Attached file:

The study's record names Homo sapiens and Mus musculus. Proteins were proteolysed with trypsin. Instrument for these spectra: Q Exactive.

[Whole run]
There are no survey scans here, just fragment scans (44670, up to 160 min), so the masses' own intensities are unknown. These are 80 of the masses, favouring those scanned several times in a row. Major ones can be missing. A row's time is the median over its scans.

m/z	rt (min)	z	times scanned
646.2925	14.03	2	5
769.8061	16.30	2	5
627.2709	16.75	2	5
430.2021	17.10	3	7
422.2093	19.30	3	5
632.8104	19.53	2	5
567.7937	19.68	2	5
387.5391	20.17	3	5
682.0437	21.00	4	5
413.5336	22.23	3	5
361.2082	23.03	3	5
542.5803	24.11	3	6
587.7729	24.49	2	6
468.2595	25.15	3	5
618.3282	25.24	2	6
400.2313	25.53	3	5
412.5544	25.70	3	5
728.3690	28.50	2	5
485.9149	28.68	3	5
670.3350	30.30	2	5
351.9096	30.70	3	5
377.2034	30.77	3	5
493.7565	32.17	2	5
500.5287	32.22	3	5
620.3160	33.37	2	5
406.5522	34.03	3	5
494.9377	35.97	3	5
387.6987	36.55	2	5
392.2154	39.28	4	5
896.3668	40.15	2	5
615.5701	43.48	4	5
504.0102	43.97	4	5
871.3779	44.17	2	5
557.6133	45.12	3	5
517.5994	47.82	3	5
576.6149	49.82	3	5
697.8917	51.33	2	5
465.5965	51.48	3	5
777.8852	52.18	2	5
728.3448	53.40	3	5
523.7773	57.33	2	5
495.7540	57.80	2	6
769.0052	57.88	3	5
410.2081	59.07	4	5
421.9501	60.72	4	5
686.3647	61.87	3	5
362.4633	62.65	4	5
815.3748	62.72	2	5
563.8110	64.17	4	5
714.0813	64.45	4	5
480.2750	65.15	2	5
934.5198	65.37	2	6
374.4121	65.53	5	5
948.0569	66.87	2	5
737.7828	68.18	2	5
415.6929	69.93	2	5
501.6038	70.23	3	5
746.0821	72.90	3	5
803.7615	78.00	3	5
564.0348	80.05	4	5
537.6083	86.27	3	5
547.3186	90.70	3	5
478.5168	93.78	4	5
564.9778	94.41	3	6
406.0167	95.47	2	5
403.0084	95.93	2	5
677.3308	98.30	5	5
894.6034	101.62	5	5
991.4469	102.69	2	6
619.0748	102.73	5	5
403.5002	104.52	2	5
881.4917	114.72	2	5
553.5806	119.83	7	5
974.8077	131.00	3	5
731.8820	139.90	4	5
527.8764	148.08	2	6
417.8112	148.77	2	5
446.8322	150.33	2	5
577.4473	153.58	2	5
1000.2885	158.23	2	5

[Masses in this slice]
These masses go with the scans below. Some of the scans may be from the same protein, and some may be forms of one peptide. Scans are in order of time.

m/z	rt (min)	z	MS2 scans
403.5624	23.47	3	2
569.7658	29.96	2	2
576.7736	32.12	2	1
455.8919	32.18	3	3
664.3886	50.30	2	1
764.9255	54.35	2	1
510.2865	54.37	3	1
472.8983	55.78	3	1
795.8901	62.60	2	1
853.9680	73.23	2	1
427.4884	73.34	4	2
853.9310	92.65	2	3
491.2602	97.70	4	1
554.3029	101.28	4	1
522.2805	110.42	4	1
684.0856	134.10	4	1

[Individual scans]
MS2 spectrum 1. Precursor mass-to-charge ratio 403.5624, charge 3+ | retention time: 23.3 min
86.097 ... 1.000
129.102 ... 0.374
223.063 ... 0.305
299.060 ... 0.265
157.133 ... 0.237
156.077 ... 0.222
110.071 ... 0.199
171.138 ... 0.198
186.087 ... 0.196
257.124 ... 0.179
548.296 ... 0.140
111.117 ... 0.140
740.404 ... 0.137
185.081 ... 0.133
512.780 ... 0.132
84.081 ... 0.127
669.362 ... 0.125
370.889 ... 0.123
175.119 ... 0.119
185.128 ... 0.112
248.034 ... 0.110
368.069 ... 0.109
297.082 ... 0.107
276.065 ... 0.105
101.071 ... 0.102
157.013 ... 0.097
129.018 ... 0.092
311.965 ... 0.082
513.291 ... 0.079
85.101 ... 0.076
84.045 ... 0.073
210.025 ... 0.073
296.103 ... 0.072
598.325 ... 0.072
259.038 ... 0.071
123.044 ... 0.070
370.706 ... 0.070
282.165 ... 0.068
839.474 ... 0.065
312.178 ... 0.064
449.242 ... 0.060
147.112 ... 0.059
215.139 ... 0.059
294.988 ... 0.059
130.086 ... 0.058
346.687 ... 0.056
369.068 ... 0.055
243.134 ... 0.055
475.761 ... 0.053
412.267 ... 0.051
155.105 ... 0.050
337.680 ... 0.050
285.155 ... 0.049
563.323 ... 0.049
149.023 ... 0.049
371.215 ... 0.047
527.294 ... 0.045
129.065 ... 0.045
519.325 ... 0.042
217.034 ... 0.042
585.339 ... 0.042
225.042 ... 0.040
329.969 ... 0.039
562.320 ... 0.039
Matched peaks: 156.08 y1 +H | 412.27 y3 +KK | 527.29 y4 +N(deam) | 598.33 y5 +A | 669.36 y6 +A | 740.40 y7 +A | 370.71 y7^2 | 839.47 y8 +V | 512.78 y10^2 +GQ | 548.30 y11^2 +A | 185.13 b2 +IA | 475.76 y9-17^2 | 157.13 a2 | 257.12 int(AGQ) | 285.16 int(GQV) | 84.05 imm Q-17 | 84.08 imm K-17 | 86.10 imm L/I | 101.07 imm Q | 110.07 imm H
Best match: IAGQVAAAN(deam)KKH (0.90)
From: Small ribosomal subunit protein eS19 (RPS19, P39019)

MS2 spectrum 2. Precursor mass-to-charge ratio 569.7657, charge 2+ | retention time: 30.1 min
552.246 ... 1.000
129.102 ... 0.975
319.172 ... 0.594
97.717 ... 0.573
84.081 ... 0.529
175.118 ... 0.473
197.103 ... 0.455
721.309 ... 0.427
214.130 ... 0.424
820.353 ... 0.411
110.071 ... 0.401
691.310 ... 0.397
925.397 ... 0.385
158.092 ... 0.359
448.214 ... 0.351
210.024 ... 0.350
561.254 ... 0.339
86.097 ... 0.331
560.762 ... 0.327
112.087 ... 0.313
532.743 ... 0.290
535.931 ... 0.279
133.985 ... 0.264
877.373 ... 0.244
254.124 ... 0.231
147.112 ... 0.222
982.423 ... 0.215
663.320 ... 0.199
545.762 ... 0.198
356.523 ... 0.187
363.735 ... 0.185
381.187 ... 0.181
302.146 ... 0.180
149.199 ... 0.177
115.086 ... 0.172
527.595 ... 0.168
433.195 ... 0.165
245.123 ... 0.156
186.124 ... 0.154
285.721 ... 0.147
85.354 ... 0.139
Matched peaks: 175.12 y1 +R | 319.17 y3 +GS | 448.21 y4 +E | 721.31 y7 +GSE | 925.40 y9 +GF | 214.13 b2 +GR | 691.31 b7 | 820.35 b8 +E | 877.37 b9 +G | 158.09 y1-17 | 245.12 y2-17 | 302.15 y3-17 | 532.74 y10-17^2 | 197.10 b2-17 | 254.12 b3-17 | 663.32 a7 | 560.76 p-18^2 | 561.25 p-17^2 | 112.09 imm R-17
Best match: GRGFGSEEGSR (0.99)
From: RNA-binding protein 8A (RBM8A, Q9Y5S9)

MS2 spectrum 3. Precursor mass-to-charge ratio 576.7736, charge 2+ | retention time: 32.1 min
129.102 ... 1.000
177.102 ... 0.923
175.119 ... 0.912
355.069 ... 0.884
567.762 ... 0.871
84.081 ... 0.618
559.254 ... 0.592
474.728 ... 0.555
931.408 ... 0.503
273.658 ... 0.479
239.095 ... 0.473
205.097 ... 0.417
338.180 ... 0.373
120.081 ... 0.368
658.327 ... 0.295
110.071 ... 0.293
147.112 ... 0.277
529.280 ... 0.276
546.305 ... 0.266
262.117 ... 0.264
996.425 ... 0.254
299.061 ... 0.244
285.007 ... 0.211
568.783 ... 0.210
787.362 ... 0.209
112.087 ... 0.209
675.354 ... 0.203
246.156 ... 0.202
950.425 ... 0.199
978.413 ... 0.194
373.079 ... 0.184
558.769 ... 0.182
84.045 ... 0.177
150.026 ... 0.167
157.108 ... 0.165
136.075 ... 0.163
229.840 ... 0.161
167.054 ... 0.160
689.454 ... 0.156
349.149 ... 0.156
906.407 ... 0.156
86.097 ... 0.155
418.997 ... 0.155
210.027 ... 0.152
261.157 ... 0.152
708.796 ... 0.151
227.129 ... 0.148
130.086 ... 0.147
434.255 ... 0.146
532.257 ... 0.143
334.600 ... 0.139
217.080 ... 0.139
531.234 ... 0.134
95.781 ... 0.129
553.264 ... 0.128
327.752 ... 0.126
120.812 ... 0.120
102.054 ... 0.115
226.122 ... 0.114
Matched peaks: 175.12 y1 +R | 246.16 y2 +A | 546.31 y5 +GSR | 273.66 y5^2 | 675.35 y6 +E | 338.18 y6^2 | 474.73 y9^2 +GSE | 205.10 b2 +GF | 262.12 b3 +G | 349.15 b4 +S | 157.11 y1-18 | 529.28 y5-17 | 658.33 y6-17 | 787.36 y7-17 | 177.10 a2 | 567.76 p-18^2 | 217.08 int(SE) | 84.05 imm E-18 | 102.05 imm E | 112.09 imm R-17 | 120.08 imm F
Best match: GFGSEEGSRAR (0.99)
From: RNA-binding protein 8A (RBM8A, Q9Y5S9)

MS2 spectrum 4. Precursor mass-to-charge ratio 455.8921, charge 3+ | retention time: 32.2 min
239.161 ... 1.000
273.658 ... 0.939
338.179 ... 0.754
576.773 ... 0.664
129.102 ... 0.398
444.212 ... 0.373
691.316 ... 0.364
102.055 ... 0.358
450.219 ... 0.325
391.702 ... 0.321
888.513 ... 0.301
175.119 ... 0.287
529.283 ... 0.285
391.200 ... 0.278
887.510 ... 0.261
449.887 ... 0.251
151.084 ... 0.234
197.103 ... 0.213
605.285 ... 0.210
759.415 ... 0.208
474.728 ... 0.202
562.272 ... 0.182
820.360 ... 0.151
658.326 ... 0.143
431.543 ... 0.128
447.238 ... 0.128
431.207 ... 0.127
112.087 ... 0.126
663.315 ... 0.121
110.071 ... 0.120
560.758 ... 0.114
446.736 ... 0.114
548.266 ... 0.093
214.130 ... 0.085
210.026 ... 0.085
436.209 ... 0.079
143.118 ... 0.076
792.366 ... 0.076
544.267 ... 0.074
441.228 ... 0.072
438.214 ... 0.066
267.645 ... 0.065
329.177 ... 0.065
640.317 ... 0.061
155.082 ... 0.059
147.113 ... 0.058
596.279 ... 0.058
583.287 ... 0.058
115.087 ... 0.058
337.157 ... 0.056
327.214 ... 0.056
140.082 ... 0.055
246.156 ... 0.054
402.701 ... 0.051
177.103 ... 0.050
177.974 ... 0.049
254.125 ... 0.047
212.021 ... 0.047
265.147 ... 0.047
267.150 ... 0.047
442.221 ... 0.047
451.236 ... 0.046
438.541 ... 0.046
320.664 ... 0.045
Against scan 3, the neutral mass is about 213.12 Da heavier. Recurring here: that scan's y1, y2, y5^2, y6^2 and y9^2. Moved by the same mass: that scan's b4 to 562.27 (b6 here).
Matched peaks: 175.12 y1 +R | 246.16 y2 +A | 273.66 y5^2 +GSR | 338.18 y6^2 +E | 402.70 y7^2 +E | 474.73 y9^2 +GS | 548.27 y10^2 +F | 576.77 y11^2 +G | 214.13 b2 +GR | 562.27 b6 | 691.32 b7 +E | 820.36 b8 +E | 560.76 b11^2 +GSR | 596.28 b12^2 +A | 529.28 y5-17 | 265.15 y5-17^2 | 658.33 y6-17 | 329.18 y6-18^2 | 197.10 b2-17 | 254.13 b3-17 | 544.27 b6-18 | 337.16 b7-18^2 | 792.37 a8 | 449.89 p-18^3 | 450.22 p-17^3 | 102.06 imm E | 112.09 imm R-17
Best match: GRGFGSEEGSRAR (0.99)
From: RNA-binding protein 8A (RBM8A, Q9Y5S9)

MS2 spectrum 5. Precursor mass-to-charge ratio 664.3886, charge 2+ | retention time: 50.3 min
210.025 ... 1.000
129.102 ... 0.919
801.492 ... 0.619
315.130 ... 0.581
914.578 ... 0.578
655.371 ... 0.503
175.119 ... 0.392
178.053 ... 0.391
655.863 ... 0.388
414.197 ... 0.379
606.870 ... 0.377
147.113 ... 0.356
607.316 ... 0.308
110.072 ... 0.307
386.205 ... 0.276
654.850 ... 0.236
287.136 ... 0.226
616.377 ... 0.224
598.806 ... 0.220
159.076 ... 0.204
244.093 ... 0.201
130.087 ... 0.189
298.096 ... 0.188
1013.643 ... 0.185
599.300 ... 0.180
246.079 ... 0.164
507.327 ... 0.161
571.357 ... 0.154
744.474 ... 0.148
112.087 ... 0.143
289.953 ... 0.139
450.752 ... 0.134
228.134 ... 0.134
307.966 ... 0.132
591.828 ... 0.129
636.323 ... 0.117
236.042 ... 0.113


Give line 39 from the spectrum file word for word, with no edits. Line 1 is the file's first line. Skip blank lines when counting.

517.5994	47.82	3	5